(The Hill) – Republican presidential hopefuls are slated to take the stage Wednesday night to make their cases to voters in the first 2024 presidential primary debate.
While former President Trump remains the frontrunner for the GOP nomination, his rival candidates are hoping this debate will help them make a name for themselves as they balance trying to separate themselves from Trump without turning away his supporters.
Candidates needed to meet certain requirements set by the Republican National Committee to be able to participate in Wednesday’s debate. To qualify, candidates need at least 40,000 separate donors to their presidential campaign committee, which includes at least 200 from 20 or more states and territories.
They also must be polling at 1 percent or higher in at least three authorized national polls or at 1 percent or higher in two national polls together with one “early state poll” from two “carve out” states recognized by the RNC. In addition, they must sign a loyalty pledge to support whoever becomes the eventual Republican nominee.
Here’s what you need to know about the first GOP debate:
When is the debate?
The debate will start at 9 p.m. ET Wednesday. It is being held at Milwaukee’s Fiserv Forum.
Who is hosting the debate?
Fox News is hosting the debate, with network hosts Bret Baier and Martha MacCallum moderating it.
Where can I watch it?
The debate will be covered across all platforms operated by the Fox News network, including Fox Business Network, Fox News Digital, the Fox Nation streaming service and Fox News Audio.
The RNC also said it would be livestreamed on Rumble, a video-sharing service popular with conservatives.
What candidates will participate?
At least eight of the GOP presidential candidates have met the requirements to qualify for the debate, as of Monday.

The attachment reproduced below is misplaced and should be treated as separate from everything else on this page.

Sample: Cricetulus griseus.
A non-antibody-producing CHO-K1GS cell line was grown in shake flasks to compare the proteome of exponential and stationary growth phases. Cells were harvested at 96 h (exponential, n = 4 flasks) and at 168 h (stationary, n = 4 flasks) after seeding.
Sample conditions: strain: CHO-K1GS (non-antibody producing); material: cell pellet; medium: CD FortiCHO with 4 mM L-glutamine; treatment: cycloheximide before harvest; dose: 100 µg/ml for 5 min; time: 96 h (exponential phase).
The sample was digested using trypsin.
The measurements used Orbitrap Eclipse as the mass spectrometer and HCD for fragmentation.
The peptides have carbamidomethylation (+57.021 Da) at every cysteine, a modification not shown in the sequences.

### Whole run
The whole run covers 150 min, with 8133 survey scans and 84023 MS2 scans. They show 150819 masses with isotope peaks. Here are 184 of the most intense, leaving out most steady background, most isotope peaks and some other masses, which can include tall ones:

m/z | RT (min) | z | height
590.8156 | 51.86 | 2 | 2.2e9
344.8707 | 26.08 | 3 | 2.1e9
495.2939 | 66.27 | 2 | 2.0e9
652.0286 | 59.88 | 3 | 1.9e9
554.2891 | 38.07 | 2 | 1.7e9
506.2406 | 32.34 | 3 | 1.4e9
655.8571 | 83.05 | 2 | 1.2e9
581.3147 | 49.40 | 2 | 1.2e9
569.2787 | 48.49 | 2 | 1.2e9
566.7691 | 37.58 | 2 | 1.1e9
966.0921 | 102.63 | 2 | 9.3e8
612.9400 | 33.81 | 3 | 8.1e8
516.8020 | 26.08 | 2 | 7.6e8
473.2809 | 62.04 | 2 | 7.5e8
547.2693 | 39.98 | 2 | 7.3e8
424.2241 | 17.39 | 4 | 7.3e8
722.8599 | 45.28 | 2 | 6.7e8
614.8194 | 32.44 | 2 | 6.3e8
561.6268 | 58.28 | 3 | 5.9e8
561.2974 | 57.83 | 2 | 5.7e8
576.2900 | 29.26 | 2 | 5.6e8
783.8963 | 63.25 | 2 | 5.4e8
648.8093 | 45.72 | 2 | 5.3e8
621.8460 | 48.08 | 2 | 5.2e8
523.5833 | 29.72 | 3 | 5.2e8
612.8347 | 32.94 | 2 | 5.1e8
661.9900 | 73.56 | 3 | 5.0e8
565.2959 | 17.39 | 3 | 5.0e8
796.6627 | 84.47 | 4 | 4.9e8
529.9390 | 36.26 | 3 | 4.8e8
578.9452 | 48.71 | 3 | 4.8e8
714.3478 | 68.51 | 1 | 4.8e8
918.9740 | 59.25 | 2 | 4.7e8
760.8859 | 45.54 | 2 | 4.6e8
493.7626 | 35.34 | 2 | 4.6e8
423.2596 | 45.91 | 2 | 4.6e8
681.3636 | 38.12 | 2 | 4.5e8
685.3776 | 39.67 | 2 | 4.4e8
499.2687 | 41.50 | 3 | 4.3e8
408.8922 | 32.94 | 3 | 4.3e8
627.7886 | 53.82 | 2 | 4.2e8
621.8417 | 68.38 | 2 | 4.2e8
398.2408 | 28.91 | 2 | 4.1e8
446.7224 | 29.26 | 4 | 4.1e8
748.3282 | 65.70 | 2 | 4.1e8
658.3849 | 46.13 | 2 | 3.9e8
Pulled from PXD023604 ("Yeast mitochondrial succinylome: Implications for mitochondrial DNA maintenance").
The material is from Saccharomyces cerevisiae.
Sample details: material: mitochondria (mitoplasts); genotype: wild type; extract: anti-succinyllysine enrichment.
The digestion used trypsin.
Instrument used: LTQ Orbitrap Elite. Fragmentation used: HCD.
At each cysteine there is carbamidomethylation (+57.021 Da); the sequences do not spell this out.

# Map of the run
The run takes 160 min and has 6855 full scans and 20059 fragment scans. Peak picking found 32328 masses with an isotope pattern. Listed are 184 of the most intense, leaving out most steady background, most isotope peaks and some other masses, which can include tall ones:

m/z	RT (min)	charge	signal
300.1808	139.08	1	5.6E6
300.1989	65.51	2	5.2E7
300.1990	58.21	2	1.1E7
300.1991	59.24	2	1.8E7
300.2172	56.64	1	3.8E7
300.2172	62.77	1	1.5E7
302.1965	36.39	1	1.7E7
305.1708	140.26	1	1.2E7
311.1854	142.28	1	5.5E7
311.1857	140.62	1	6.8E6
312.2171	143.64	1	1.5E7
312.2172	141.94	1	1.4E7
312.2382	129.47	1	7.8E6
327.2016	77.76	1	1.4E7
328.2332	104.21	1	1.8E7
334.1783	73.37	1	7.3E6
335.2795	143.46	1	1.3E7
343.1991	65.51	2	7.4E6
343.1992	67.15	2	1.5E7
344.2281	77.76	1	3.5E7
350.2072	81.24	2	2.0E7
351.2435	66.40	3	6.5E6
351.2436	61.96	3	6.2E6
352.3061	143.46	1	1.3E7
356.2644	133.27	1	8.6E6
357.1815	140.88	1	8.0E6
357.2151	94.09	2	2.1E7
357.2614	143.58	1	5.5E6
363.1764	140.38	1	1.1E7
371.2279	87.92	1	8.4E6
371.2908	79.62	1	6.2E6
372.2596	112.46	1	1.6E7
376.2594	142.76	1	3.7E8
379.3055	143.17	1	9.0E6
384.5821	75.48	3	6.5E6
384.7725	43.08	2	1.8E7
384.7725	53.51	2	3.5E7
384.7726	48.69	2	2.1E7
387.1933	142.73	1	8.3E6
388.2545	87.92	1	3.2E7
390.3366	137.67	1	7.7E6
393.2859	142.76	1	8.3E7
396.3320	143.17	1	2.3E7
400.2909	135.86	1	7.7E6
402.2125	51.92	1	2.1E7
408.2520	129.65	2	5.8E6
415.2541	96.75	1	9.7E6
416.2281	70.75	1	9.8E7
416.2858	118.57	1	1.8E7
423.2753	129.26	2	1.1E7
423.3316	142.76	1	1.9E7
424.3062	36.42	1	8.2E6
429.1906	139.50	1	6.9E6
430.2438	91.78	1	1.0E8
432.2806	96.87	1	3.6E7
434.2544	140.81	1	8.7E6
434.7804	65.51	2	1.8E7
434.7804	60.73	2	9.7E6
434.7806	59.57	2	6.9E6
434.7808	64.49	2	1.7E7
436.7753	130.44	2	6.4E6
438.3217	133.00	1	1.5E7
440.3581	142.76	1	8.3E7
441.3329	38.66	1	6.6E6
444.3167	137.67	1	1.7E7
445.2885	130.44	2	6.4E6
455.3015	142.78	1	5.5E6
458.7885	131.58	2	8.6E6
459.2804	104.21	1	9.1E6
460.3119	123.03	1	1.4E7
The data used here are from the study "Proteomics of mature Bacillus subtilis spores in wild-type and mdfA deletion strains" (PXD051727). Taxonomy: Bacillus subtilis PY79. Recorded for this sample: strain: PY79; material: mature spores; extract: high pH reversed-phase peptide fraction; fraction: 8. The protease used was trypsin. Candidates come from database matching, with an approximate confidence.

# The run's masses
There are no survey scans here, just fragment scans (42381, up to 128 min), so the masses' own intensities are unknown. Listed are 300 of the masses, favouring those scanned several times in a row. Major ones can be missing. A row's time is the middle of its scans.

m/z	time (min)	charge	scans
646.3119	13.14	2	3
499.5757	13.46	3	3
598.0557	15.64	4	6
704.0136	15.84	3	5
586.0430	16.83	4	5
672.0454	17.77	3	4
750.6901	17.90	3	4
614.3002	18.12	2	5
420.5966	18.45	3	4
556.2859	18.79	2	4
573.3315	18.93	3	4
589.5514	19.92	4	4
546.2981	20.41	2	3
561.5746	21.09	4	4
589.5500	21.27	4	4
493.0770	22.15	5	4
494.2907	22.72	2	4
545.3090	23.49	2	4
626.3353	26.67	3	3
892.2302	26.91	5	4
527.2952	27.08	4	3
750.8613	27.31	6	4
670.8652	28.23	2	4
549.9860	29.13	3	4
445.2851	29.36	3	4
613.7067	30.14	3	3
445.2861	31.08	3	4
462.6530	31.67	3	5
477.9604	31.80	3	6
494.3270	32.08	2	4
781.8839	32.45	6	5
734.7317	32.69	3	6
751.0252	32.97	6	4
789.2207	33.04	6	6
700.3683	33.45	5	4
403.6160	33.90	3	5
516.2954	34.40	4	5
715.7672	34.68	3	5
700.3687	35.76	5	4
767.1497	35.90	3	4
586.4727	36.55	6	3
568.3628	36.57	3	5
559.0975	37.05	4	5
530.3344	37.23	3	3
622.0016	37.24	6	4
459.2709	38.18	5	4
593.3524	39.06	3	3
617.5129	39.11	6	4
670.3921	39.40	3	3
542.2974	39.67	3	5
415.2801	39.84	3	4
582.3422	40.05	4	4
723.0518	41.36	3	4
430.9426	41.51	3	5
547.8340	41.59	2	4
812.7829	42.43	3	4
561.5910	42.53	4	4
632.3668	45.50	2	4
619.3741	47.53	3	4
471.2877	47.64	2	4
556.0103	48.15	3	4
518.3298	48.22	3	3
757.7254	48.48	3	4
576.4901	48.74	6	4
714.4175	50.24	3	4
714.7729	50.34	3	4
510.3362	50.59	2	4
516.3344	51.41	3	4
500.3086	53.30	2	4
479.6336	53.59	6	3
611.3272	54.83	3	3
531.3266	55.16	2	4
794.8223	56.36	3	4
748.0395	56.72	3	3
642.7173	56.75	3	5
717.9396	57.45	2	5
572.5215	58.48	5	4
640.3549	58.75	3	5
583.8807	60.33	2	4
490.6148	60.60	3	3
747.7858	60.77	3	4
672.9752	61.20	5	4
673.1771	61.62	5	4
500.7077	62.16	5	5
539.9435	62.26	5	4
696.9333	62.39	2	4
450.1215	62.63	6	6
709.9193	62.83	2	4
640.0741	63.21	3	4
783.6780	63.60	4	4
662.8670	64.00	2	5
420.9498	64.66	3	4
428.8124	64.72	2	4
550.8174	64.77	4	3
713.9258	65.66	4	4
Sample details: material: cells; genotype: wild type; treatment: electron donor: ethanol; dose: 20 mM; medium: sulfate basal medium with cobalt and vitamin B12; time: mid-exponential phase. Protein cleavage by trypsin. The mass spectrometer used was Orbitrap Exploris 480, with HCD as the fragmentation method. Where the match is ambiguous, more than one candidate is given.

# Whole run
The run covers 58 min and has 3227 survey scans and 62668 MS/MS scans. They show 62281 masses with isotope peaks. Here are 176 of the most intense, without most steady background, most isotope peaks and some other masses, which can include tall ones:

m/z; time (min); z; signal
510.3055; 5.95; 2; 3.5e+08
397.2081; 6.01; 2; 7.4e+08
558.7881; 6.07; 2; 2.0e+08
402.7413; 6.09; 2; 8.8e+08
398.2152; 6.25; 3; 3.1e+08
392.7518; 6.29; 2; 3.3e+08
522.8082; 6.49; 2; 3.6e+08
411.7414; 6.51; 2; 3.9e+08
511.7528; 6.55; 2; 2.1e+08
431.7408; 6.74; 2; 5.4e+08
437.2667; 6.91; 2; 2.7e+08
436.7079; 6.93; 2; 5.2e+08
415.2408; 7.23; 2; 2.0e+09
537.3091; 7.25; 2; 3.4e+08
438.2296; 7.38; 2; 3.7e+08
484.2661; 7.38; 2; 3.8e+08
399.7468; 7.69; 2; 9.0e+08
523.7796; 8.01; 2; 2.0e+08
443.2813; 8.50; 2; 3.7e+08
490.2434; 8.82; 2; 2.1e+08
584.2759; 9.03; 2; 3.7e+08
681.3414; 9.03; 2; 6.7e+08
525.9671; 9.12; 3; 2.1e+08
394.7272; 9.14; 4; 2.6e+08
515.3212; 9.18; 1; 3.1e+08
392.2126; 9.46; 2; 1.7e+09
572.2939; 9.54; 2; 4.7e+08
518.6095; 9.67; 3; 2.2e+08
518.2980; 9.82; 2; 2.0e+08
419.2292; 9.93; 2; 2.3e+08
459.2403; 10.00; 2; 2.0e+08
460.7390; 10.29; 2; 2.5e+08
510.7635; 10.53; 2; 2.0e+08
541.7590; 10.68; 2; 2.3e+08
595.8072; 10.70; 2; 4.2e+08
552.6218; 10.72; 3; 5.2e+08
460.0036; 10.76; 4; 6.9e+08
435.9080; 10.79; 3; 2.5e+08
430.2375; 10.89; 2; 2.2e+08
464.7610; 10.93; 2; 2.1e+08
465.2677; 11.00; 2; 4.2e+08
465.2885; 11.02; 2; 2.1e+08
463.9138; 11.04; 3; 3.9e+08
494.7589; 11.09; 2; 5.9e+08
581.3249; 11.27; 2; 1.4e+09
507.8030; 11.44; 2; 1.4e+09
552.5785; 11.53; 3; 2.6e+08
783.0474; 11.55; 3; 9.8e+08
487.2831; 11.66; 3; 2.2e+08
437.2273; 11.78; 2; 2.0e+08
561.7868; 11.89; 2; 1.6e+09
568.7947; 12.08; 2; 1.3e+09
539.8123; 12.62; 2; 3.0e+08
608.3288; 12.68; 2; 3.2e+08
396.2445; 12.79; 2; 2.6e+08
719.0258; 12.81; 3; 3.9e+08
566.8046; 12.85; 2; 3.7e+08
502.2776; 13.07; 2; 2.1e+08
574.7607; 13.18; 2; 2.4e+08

Republican presidential candidate Asa Hutchinson announced Sunday that he is the latest candidate to qualify for the debate. Hutchinson, the former Arkansas governor, said in an interview on CNN’s “State of the Union,” that he has surpassed the 40,000 individual donor threshold and also previously met the polling criteria.
Hutchinson is expected to join Florida Gov. Ron DeSantis, former South Carolina Gov. Nikki Haley, former Vice President Pence, former New Jersey Gov. Chris Christie, conservative entrepreneur Vivek Ramaswamy and North Dakota Gov. Doug Burgum on the debate stage Wednesday.
Trump will notably not be on the debate stage.
Where will Trump be?
Trump confirmed Sunday that he will not attend the Wednesday debate and floated the possibility that he will skip future debates, citing his comfortable lead in the polls as reason not to do it.
The former president’s announcement came days after it was reported that Trump planned to sit for a pre-taped interview with former Fox News host Tucker Carlson instead of attending the debate. Since Carlson left Fox News earlier this year, he launched an online version of his prime-time show on X, formerly known as Twitter.
Trump has suggested the possibility of him skipping the debates for months as he has questioned why he would attend given his strong lead in the polls. Several candidates have called on him to attend the debates, including DeSantis, who said last month that Trump needs to “step up and do it.”